The Speaker company Montarbo was developing a console a few years ago that ran the SAC software and gave the user faders and knobs but the guy spearheading the project now works for a different manufacturer so I guess the project is over. I saw a prototype and heard the price point and thought to myself that I could buy a name brand A level digital board for the kind of money that Montarbo was talking about.

I did see a guy running a SAC rig in Vegas. He used Behringer Midi Faders connected to the software so he had some hands on control.

The heaviest console I ever helped to lift was a Gamble EX56. One of the nicest analog boards but took 6 big guys just to move it.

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Riley Casey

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Re: Fun Interview with Jim Gamble
« Reply #2 on: April 17, 2018, 10:31:09 am »

I like how the video editor decides it's time to bail when he starts talking about non-polarized capacitors.  ::)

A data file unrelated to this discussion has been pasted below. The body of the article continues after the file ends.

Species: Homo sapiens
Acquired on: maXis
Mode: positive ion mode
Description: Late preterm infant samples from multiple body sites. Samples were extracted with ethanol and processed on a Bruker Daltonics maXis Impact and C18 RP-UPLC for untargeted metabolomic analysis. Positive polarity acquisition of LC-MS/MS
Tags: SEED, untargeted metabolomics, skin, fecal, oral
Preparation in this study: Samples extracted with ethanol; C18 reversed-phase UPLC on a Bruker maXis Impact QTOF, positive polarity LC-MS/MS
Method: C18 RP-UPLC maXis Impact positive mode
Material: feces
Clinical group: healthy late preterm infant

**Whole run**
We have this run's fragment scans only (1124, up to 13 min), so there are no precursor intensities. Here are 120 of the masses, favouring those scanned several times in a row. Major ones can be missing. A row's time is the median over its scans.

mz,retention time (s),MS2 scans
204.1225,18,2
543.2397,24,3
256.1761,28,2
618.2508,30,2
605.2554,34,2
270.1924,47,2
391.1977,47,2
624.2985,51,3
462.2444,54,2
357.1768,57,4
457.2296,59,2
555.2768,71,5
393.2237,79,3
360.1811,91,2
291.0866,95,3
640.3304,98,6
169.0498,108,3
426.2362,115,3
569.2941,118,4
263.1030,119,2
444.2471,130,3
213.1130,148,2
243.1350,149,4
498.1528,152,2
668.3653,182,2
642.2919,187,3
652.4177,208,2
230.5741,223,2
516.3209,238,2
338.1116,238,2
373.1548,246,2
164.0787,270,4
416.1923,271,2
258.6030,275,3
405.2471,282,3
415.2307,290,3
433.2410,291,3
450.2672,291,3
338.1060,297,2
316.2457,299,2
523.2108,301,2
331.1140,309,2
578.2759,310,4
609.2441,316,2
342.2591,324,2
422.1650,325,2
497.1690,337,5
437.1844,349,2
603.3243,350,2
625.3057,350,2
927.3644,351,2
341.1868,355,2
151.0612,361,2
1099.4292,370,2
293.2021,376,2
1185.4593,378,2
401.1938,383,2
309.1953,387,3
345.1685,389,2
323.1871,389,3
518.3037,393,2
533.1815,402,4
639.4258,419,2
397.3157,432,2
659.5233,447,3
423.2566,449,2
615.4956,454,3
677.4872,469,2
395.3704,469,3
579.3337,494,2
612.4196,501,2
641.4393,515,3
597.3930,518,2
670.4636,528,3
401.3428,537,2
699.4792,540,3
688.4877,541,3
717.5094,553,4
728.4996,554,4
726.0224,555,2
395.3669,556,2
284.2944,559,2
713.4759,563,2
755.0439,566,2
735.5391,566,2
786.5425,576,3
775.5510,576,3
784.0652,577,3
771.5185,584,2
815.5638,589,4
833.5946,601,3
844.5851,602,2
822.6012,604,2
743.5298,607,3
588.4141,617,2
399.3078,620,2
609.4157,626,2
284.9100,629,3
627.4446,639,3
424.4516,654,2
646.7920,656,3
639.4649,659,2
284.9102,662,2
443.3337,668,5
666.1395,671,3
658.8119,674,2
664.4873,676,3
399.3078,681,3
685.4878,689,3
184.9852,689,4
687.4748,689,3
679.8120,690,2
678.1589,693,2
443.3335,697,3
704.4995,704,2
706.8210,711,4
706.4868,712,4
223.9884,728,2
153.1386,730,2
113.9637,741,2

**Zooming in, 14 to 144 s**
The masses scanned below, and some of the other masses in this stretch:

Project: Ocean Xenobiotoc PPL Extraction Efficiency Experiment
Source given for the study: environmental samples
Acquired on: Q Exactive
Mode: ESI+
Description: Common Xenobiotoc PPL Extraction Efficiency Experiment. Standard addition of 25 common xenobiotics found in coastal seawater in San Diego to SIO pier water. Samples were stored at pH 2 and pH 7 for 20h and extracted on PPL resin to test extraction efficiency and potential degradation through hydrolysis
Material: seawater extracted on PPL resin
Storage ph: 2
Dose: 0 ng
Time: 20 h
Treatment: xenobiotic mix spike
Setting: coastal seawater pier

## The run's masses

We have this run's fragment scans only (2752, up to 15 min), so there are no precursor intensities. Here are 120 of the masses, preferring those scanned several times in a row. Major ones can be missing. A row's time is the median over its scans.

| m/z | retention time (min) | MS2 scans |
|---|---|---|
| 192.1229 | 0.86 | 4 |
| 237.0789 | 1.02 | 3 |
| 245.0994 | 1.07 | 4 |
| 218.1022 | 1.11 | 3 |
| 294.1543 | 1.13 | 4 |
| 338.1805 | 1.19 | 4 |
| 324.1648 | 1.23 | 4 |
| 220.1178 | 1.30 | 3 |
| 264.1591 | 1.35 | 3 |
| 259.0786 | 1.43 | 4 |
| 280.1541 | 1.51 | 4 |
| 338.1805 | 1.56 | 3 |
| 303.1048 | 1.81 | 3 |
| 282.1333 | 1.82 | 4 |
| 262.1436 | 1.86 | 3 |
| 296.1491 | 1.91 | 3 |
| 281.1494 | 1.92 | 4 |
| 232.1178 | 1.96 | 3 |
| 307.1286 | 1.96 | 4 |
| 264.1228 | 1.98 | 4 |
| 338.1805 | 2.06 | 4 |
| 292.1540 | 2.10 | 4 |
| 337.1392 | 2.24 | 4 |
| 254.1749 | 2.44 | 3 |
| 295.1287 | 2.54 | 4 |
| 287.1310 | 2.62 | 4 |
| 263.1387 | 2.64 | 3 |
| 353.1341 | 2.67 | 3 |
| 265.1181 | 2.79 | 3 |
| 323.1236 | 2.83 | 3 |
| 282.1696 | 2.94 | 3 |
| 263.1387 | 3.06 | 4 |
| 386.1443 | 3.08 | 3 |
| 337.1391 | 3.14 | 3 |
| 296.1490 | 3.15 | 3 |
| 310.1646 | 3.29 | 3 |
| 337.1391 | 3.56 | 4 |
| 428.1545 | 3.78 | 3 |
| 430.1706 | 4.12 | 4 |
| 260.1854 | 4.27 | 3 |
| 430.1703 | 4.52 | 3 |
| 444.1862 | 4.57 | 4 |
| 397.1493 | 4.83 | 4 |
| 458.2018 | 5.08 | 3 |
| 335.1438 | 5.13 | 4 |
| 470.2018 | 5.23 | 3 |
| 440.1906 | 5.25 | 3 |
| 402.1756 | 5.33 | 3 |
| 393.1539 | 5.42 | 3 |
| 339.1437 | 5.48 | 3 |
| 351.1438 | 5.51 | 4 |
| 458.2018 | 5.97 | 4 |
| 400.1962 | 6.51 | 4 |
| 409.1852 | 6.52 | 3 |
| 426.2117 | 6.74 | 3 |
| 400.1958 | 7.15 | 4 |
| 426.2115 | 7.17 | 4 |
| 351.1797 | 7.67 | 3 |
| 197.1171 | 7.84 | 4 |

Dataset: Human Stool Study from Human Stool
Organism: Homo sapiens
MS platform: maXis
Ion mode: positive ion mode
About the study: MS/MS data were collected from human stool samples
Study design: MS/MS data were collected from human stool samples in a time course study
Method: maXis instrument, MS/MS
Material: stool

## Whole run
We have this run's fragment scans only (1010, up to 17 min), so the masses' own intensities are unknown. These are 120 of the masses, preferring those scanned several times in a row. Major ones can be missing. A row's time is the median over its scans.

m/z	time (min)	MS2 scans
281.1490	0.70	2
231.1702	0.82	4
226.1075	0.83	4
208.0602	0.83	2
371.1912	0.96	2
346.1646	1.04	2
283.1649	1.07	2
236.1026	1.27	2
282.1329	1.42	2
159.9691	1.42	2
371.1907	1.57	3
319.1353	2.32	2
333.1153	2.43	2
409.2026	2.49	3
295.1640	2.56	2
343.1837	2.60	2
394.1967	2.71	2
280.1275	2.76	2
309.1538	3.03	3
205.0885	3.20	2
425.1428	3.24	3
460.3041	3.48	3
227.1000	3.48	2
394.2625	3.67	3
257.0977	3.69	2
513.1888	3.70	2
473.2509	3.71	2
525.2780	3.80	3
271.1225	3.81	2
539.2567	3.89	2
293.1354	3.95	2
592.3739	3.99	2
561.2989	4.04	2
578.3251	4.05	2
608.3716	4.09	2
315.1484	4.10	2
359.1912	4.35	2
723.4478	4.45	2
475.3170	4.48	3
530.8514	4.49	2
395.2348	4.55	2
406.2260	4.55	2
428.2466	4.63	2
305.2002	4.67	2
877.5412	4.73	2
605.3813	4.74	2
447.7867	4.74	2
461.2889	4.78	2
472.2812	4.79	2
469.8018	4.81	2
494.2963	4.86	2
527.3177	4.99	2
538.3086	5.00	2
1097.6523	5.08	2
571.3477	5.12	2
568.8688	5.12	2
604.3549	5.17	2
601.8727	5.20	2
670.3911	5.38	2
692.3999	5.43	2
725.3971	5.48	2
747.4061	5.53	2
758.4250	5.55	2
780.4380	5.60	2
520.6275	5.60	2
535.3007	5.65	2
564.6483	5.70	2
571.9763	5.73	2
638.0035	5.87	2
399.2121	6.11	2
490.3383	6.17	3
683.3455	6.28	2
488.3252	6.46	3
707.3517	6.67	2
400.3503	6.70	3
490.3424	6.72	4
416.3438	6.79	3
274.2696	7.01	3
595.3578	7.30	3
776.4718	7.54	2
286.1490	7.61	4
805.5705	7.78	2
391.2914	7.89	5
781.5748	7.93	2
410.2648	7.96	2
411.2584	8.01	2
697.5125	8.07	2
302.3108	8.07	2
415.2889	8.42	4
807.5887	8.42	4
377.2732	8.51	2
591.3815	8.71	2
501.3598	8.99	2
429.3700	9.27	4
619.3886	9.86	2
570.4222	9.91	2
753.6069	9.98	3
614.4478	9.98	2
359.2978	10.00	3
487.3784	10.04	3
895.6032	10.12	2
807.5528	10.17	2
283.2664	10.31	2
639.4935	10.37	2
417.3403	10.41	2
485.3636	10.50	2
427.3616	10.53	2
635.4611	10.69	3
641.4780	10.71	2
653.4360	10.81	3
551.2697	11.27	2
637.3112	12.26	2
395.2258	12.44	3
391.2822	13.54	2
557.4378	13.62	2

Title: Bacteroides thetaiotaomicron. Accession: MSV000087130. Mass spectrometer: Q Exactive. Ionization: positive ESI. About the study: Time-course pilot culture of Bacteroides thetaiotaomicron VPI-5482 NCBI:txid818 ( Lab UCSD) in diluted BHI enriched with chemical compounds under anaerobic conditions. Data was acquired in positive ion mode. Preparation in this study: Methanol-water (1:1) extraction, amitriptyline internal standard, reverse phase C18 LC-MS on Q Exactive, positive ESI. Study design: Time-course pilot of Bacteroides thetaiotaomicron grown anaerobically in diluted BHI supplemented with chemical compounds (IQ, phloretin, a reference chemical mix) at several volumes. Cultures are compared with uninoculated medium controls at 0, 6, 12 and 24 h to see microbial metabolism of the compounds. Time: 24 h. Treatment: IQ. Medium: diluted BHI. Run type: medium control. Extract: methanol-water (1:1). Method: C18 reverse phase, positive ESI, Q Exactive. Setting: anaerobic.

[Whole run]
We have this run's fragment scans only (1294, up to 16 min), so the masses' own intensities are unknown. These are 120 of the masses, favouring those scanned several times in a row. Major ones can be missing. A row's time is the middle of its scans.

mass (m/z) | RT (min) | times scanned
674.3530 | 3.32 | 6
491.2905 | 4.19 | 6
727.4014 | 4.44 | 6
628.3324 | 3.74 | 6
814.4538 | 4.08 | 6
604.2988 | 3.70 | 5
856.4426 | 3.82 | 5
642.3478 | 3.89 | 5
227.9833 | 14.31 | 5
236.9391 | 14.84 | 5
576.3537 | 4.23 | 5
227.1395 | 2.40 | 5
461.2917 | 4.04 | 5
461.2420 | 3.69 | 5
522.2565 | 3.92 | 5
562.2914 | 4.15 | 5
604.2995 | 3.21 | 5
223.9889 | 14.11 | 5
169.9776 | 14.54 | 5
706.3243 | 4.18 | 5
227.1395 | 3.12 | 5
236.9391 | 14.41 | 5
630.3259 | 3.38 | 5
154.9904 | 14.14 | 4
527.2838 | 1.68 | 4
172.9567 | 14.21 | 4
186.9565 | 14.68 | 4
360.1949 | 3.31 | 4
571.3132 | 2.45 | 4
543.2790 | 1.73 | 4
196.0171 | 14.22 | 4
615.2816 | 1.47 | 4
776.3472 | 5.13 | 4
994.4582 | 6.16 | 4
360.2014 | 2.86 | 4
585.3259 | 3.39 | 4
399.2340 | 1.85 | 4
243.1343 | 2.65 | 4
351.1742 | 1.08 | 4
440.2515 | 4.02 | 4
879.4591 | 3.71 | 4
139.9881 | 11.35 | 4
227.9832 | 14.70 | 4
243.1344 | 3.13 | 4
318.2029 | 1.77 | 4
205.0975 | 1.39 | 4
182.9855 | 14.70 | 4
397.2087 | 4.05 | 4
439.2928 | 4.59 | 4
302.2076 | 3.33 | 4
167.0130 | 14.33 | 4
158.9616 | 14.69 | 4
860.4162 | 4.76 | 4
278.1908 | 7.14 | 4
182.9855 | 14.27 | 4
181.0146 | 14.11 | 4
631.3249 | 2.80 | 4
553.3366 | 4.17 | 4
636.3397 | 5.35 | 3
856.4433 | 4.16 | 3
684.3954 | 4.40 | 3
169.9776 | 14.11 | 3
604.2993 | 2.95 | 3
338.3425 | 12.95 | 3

John Roberts {JR}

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Re: Fun Interview with Jim Gamble
« Reply #3 on: April 17, 2018, 10:39:51 am »

Jim Gable was involved in the early Crest Console program, and I had some interesting discussions with John Petrucelli (RIP) about Jim's later digitally controlled analog path designs.

This would be a little easier to do today with improved DPOT and digitally controlled mic preamps, but it lacks the flexibility of a soft digital path and control surface. This technology would be significantly more expensive for a fleeting (imaginary?) benefit.

JR 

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Scott Holtzman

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Re: Fun Interview with Jim Gamble
« Reply #4 on: April 17, 2018, 01:30:52 pm »